The discussion section is actually a transcript of a discussion between computer scientists! In it they debate, among other things:

  • Semantic indentation (We are still arguing about this over Python!)
  • Declarative languages, their utility and role, and whether to embed them in more general languages
  • Tail recursion before it was called tail recursion
  • Function currying before it was called currying
  • The difficulties caused by state for program transformation
  • The frustration of implicitly specifying sequencing in imperative languages. Matrix multiplication as an inherently parallelizable problem they cannot parallelize!

A software engineering experiment in software component generation

“During the post-experiment debriefing, however, the subjects’ answers to questions about ease of error location were not consistent with this data. Subjectively, only two of the four subjects stated that it was easier to locate errors in [the DSL]. In particular, the [DSL Compiler]’s error messages were poor, which impeded location of syntactic errors. For the [general purpose language] version, the error messages were good and the use of the Ada debugger allowed tracing of problems.”

Despite a small sample of four developers, the authors empirically demonstrate a high-confidence 3x productivity improvement and 2x reliability improvement for DSL use versus a general purpose language equivalent. Really nice exposition.

“For the [DSL], a minor extension to the [DSL language] was sufficient to encompass the out-of-scope problem. However, this extension could not be provided by the subjects themselves; it required the expertise of the OGI research team who designed and implemented the [DSL language].

Extension of the [GPL equivalent] was partially successful in handling the nine problems encountered. Extensibility was gained through the Ada programming ability of the subjects that allowed them to produce new code templates. However, in the majority of instances, extensibility problems were handled not by writing new templates, but by finding workarounds or accepting partial solutions.”

KHEPERA: A system for rapid implementation of domain specific languages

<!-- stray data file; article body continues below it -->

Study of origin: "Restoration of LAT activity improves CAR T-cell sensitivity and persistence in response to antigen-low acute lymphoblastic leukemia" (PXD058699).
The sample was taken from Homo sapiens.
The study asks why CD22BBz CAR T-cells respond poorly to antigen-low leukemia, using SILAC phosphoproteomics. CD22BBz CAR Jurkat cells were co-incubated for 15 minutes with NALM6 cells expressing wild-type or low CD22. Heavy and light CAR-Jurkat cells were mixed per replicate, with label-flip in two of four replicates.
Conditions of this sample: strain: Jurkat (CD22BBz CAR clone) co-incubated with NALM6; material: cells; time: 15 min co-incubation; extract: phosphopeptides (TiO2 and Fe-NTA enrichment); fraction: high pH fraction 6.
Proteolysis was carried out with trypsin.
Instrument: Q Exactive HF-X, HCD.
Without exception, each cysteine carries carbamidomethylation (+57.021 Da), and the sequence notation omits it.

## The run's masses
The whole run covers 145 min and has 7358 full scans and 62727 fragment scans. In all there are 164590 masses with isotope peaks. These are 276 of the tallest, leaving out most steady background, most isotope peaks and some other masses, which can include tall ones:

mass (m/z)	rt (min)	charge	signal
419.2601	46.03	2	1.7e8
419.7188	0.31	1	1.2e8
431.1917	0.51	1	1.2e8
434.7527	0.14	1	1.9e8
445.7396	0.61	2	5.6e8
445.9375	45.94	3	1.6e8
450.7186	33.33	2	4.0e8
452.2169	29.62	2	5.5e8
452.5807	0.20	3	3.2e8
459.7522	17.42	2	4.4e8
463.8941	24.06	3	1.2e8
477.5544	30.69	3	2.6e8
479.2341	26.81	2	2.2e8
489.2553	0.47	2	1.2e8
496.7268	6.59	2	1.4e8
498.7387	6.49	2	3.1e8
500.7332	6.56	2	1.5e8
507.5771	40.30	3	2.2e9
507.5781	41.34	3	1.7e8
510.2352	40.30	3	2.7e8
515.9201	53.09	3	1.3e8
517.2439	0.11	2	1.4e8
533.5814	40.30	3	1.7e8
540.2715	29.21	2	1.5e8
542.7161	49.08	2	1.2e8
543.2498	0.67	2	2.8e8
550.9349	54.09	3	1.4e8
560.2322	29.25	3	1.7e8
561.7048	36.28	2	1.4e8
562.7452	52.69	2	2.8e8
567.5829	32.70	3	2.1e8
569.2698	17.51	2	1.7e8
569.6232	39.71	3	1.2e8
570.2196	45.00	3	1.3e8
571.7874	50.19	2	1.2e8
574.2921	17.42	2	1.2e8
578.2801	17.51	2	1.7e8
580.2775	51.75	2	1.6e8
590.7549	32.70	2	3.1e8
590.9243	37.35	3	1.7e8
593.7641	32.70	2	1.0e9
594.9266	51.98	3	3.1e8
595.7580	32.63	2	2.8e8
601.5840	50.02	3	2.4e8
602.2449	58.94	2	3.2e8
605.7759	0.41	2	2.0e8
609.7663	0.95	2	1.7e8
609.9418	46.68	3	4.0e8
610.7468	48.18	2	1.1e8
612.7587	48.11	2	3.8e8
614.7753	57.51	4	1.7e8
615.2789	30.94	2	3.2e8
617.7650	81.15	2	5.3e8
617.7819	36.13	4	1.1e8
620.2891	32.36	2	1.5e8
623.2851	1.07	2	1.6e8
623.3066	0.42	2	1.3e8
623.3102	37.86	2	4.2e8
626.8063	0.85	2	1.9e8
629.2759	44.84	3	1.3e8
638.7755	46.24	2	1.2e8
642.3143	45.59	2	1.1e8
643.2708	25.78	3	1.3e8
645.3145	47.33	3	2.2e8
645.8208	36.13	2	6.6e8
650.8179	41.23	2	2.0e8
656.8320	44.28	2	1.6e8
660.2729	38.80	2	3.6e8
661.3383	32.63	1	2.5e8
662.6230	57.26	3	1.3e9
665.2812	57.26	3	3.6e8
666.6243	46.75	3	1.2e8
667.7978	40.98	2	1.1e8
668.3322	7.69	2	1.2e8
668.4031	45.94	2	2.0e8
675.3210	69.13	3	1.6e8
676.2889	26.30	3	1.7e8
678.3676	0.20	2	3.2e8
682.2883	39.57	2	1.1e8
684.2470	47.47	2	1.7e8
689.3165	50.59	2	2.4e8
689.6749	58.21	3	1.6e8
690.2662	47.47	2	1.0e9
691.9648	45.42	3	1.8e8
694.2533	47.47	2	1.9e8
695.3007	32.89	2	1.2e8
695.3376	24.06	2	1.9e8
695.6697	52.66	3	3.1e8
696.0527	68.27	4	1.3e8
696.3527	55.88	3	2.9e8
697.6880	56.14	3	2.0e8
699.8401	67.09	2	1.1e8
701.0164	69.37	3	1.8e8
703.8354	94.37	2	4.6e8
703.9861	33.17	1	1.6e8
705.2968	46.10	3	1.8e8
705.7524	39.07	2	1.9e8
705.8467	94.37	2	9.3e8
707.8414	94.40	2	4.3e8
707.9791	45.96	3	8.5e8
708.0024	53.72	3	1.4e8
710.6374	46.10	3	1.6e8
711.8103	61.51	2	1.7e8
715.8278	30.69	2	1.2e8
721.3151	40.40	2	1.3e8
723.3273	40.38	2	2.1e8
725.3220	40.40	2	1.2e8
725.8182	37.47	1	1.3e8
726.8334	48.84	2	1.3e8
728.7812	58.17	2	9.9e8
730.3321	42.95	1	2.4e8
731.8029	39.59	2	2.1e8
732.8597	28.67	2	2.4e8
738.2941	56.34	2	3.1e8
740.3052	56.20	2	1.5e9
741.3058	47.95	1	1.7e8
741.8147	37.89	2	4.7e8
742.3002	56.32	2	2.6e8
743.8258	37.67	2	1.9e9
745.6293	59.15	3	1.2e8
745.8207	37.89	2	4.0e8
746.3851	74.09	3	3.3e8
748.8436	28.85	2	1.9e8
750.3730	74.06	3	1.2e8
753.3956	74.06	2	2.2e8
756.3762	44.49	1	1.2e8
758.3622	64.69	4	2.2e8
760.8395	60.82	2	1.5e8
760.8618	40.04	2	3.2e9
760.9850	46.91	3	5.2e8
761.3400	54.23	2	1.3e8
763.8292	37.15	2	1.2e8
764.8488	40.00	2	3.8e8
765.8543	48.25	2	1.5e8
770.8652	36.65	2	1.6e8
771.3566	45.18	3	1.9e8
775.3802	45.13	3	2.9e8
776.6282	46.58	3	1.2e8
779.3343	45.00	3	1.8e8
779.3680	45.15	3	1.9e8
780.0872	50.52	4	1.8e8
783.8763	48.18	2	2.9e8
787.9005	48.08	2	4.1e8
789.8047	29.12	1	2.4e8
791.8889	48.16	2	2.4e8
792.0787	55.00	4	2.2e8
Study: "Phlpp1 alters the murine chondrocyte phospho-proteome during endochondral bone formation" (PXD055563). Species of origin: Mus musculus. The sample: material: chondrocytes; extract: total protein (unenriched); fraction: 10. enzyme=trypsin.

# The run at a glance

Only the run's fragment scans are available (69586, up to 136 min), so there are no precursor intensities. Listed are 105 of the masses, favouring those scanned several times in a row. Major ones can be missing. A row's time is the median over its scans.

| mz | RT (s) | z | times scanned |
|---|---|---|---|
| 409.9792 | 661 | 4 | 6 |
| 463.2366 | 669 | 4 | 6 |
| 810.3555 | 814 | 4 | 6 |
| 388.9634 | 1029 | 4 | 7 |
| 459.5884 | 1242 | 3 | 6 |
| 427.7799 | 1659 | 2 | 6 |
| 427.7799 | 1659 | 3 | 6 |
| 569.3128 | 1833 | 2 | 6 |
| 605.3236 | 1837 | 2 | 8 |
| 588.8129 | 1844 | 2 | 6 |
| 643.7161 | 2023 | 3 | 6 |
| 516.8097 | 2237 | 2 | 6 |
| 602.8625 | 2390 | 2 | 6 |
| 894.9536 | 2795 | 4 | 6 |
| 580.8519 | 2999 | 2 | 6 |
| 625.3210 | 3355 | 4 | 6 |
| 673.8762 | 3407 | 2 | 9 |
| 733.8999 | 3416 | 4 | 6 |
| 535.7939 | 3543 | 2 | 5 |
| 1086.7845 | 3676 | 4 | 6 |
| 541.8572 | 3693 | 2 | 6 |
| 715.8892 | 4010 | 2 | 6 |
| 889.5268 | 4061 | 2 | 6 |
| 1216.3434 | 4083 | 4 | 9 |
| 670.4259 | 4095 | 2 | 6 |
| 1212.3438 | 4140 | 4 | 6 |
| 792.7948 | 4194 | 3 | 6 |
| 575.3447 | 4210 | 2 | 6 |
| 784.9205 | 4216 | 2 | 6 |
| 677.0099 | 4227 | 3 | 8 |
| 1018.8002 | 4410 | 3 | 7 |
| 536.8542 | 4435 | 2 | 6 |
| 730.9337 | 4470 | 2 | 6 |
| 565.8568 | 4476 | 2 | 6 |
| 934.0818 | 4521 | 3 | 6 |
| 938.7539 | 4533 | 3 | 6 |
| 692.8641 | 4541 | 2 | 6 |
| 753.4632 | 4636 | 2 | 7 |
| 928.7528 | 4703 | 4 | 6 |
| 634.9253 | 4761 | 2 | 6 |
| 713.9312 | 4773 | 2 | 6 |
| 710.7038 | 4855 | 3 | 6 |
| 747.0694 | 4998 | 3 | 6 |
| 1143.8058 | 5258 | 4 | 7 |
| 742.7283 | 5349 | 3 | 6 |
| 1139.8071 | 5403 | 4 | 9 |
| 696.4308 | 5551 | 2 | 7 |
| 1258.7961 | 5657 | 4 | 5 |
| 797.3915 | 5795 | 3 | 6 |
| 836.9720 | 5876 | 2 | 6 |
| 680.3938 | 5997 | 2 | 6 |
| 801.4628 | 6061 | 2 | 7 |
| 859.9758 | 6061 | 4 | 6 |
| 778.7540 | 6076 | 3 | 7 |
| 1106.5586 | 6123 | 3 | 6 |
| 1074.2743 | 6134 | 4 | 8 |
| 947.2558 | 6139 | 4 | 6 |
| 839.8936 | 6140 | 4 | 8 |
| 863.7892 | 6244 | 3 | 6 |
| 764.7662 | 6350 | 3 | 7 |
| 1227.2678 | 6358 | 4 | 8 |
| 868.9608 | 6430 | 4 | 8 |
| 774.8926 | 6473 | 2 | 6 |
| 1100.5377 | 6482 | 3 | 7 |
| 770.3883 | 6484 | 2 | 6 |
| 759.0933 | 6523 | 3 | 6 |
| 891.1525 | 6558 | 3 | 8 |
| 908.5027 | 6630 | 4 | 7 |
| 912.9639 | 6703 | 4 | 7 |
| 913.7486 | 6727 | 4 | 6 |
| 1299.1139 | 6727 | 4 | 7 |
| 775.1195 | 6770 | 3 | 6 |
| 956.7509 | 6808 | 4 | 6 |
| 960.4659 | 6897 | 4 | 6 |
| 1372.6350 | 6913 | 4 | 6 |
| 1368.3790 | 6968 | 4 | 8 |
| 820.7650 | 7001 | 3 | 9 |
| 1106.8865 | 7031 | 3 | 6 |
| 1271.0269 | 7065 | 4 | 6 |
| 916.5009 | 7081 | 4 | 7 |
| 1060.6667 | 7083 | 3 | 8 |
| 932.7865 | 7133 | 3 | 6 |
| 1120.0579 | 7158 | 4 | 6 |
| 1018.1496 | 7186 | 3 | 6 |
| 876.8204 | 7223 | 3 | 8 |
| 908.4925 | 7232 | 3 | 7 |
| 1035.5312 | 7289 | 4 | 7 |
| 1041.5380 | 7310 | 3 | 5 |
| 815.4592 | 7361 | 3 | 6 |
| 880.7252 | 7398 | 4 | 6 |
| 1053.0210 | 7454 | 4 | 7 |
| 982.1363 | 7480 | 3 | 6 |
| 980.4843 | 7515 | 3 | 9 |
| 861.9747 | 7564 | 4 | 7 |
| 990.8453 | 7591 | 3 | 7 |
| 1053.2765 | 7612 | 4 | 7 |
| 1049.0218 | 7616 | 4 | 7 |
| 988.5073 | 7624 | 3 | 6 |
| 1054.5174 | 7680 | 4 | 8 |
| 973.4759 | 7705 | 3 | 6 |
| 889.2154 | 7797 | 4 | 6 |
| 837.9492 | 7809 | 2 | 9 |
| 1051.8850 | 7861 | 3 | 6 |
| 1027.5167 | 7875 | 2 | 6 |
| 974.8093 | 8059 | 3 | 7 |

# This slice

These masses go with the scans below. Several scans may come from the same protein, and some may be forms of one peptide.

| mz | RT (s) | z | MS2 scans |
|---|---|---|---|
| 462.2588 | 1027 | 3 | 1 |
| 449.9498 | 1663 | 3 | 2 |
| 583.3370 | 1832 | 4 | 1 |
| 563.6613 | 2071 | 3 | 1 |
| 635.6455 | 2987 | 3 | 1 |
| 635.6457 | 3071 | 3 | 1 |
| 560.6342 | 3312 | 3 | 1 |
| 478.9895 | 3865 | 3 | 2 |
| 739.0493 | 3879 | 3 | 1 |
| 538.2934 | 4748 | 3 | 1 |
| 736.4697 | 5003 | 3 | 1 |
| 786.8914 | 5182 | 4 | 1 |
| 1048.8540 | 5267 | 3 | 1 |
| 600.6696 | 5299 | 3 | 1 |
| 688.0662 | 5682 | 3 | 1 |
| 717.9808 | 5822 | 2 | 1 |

Khepera is a source-to-source compiler construction framework that carefully tracks AST node provenance through transformations, to allow DSL-level debugging of the end-product. Disadvantage: Must use Khepera to make your DSL!

Measuring and managing software maintenance

A fluffy high-level view of HP’s metrics and software quality improvement programs as of 1987.

It turns out it is far easier to type ‘—‘ and a newline than it is to post a whole new blog post. There is a reason for lightweight blogging applications! It is shocking that even the delightful WordPress is too heavyweight for some tasks.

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3 Responses to “Readings in DSLs, Maintenance and Misc.”

  1. Neil Says:

    Thanks for the summaries. I’ve found Fowler’s book-in-progress pretty useful (short on maintenance details) — http://martinfowler.com/dslwip/index.html, and there’s this InfoQ video: http://www.infoq.com/presentations/Truth-about-DSL

  2. Terence Parr Says:

    Concerning ANTLR, you said “One thing I like about Lex and Yacc is that, given the Dragon book and a couple weeks, I could recreate most of their functionality.” Really? Surely somebody would have done that if it only takes that long to compete. I don’t even think you could type fast enough let alone think about reproducing all of the goodies in ANTLR. There’s like 100,000 lines of code there. I’m sure this is just bravado from lack of experience with ANTLR and such, but I figured that I would respond, anyway.

  3. aran Says:

    @Terence: I think we’re in agreement. ANTLR is a complex, rich piece of software whereas the the core of Lex and Yacc are much simpler.